How do you manage power on a battery-less, solar-powered autonomous (ro-)boat ?
Well, the power management part of the prototype is done and working for Almabraxas 3-1, so I guess I’ve finally landed on the strategy.
The first point is that there is no battery in the Almabraxas roboats. If there is enough sun, they move. If there isn’t, they don’t. There are several reasons for that:
- If you want to cross an Ocean, with a 200W solar panel boat, this is a several months journey, with potentially hundreds or even thousands of charge-discharge cycles. Even though batteries have made significant progress in term of durability and number of charge-discharge cycles, I didn’t want to bet too much on it.
- By eliminating the battery, I felt I eliminated a possible point of failure (however, this point is amenable to discussion, see below).
- By putting the electricity into a battery, and then taking it out of the battery for propulsion, we lose 10-15% of energy in the process.
- I just wanted to try that way. I like the idea of a robot that has to sleep at night.
We get more juice from our solar panels by using an MPPT algorithm, that is basically that we adjust the power drained from the solar panel to the available power. If we try to extract more power from the panel than is available, the solar panel reacts by lowering its voltage (part of the photovoltaic effect), thus we end with less power that is actually available.
In a typical home photovoltaic installation, you get an MPPT module that will do this kind of processing, by delivering the requested power on one hand, and storing the excess energy in a battery.
However, in the case of the Almabraxas boat, there’s no battery, by design. Thus, the system has to adapt the drawn power to the available power at any time, actually 1 hundreds times a second (100 Hz) in the case of Almabraxas.
There are two power consumers on board, the computer (including sensors and telecommunication) and the thrusters. The computer doesn’t consume much power, around 5W, and we have little control over its consumption if we want to keep it running. Thus, the power consumption control is made by adjusting the power requested by the thrusters. This control is performed by the on-board computer (in a task called the power manager).
As a matter of clear discussion, the computer board together with its various sensors is called the ABOC (Almabraxas Boat On-board Computer).
Of course, to run the power manager task, ABOC needs to be up and running itself.
Since at very low voltage, the MCU is not working and thus cannot drive the power consumption, the board is kept off at low voltage by a Schmitt trigger built from a few op amps.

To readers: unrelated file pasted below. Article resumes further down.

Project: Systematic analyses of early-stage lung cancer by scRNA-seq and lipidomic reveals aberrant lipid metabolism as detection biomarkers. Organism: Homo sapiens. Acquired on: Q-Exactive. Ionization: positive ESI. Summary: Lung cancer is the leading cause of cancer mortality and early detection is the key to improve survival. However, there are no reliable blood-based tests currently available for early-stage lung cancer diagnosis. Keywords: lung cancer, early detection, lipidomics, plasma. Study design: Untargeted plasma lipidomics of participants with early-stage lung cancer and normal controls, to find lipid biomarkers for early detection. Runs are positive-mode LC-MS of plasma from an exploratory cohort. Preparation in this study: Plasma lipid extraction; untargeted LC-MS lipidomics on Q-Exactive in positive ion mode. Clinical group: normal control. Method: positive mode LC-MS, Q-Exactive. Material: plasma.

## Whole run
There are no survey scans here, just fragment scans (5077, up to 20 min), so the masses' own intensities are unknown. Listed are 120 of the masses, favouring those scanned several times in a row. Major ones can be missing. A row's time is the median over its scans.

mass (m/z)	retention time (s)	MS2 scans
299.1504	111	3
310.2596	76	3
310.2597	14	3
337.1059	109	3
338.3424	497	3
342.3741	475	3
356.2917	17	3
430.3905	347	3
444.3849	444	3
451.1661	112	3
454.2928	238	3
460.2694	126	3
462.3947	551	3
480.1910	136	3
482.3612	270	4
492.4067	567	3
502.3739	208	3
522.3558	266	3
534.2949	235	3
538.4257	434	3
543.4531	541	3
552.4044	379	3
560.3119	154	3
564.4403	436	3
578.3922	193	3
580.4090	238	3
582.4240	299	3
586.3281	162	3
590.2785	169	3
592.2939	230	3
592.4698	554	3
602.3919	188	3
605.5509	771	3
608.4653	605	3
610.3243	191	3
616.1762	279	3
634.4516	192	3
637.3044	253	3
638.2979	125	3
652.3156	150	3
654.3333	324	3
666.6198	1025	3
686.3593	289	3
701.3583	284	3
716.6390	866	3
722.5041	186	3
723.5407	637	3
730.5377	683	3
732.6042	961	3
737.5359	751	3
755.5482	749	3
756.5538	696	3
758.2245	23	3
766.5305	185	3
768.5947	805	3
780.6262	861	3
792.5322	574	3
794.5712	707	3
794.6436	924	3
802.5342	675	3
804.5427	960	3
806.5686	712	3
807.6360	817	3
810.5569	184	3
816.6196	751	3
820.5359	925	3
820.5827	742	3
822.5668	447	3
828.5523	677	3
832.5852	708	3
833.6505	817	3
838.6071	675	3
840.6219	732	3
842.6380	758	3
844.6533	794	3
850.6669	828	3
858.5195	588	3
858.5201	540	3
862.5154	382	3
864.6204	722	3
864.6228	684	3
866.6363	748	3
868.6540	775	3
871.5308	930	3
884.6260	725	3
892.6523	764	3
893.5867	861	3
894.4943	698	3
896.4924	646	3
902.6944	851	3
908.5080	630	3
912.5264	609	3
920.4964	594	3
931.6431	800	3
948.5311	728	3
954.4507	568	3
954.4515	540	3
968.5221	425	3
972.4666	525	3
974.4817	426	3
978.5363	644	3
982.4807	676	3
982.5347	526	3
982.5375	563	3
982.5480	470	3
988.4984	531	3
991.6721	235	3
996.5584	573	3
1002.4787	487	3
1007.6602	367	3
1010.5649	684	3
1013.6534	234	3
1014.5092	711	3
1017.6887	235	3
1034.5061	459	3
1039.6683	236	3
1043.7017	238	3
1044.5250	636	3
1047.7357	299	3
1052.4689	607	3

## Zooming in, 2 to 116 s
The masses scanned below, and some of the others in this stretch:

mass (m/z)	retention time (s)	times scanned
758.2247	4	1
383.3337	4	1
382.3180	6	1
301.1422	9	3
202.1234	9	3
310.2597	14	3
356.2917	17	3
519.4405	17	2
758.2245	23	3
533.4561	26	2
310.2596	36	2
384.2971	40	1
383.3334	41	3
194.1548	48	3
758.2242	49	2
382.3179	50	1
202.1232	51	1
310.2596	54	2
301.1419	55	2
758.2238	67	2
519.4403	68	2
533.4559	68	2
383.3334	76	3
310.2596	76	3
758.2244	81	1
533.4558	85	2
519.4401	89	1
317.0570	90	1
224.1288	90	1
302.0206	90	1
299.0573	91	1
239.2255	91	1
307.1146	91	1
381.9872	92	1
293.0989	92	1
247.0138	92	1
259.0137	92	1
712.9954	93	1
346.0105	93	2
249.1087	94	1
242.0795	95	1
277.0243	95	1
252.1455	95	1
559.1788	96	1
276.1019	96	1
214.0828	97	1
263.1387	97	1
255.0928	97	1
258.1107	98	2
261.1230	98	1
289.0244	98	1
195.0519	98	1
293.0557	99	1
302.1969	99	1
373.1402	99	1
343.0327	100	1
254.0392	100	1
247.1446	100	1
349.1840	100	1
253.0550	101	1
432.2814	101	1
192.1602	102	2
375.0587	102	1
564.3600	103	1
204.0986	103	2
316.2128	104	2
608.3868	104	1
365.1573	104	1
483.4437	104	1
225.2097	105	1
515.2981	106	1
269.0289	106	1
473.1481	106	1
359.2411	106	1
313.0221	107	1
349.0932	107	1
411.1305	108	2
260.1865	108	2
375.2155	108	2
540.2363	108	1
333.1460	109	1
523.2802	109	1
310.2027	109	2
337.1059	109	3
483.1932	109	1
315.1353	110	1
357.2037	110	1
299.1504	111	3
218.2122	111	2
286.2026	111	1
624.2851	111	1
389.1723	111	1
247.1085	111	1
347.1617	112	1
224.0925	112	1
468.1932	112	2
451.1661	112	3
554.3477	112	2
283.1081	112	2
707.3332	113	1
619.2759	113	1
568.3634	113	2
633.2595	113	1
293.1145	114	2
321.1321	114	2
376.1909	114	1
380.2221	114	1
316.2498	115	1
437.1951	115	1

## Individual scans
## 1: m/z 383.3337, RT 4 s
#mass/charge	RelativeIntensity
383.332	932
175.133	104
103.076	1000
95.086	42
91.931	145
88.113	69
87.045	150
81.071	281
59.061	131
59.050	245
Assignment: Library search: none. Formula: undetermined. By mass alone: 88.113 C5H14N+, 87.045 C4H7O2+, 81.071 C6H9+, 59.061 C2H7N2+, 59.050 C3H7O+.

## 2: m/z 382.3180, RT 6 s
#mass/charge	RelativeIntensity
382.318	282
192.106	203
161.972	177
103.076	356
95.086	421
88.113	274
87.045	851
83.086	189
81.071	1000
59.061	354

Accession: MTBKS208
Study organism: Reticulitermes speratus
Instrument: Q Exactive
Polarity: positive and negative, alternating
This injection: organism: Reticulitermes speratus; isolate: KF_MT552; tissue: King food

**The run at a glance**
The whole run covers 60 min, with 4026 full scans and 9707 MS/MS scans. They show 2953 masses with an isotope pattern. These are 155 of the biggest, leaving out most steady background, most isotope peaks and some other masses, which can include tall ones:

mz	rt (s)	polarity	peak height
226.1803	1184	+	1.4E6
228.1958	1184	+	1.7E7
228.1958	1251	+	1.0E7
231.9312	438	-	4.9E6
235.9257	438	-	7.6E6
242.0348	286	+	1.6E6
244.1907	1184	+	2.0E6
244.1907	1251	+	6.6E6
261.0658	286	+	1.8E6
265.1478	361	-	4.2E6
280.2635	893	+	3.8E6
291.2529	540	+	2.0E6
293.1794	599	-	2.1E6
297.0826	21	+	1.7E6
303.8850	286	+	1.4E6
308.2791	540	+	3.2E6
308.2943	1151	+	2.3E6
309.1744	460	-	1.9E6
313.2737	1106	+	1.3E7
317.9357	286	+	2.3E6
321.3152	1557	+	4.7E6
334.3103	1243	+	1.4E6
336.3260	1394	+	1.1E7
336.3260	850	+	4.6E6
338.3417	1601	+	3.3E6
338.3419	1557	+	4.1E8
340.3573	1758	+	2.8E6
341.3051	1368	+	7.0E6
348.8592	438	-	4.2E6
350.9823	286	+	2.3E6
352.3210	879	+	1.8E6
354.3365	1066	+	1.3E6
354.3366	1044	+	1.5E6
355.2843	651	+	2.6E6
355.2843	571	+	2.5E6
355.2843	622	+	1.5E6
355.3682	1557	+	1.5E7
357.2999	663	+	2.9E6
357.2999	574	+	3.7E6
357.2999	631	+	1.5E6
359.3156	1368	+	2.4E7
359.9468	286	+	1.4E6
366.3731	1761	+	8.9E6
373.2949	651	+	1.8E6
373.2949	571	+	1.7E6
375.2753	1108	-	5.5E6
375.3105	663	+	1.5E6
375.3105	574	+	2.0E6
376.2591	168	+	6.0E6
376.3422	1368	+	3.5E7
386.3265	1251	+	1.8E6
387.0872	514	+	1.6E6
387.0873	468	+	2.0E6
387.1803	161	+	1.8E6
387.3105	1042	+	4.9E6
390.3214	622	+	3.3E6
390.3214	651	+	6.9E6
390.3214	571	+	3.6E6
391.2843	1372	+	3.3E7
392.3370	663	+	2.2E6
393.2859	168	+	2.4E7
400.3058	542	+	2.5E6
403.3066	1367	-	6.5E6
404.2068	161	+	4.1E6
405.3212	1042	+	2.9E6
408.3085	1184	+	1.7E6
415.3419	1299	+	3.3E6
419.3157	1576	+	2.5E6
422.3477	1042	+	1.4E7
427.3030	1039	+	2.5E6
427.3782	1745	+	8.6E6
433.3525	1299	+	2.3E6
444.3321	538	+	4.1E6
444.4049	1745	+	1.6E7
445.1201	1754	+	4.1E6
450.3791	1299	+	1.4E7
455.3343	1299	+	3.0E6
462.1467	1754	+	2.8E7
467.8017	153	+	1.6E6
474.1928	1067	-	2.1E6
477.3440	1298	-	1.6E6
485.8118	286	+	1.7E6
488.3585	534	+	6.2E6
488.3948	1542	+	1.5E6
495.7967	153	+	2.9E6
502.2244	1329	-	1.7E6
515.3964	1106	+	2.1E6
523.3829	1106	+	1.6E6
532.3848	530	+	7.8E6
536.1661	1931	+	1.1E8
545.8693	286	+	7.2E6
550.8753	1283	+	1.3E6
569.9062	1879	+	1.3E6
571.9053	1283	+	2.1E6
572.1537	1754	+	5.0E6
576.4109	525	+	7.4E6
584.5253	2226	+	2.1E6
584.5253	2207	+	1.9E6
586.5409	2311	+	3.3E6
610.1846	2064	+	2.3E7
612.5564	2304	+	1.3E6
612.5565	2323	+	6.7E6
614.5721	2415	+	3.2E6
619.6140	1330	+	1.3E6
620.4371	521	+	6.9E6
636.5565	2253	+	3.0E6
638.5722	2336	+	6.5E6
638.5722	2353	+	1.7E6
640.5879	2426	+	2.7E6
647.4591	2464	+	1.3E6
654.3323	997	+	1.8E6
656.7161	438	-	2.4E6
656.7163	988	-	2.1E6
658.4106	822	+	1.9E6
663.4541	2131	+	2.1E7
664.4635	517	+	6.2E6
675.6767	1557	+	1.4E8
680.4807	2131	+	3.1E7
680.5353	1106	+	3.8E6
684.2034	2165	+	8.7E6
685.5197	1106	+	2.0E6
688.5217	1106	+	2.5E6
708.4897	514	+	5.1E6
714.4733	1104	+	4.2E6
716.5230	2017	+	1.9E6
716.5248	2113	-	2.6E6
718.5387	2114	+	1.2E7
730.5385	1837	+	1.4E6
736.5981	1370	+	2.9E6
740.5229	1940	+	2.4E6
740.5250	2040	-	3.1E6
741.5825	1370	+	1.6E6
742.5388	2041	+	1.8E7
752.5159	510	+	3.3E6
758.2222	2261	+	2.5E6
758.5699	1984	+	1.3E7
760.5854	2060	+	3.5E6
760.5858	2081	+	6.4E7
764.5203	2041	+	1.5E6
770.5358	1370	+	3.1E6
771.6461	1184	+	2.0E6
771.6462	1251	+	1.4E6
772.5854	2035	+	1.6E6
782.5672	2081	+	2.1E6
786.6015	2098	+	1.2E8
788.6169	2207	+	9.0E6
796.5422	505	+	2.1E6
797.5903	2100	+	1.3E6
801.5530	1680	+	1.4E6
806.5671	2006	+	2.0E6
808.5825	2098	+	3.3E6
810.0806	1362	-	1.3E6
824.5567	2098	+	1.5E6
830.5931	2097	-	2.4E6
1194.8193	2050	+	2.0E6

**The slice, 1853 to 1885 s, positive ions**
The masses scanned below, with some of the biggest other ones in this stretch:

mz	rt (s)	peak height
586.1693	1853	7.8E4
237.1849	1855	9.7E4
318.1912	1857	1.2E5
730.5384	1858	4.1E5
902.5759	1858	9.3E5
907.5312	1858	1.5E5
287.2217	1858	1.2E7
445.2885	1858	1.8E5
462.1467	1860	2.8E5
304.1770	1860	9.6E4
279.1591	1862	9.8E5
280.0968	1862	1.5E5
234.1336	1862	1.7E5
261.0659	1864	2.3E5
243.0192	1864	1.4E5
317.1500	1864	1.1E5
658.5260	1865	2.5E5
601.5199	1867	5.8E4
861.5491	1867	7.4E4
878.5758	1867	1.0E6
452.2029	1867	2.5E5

Need for a reserve (supercapacitor)
I started with the idea of having no reserve at all, but it became very quickly clear that this wasn’t a reasonable idea: the processor is at risk to be in a brown state when there’s just enough energy to power it, even with a UVLO, leading to an unpredictable behavior. So there are a few (9 to be precise, but this is not very relevant) supercapacitors mounted in series to resist to 24V, providing about 10F of capacity. When there’s no sun and no power, this gives some time to the processor
- to wait some time until the sun may come back
- to put things in order (writing log to the flash memory ans putting everything in a low power state for example) while there’s still some juice.
The cut-off voltage for the motor is set to ~11.5V measured by the MCU. The cut-off power for the processor is set to 5.7V, controlled by a Schmitt trigger. Given the consumption of the main board (the “ABOC”), this gives at least 400s of autonomy when power goes down. During that time, the processor does nothing except waiting for the power to come back. All systems (radio, GPS, log, etc…) are put in a sleep state.
During the power-up stage, the hysteresis of the Schmitt trigger is such that the MCU is on when voltage is greater that ~11V. Thus, when powering up (with MCU off), the capacitor are charged while the voltage is below 11V, giving the backup time until 5.7V when the MCU is turned on.
All voltage measurement are taken at the output of the PV diode.
Starting only when enough power is available
Not disturbing the MPPT with the capacitors bank
Difficulty with the Schmitt trigger
(Using voltage comparators)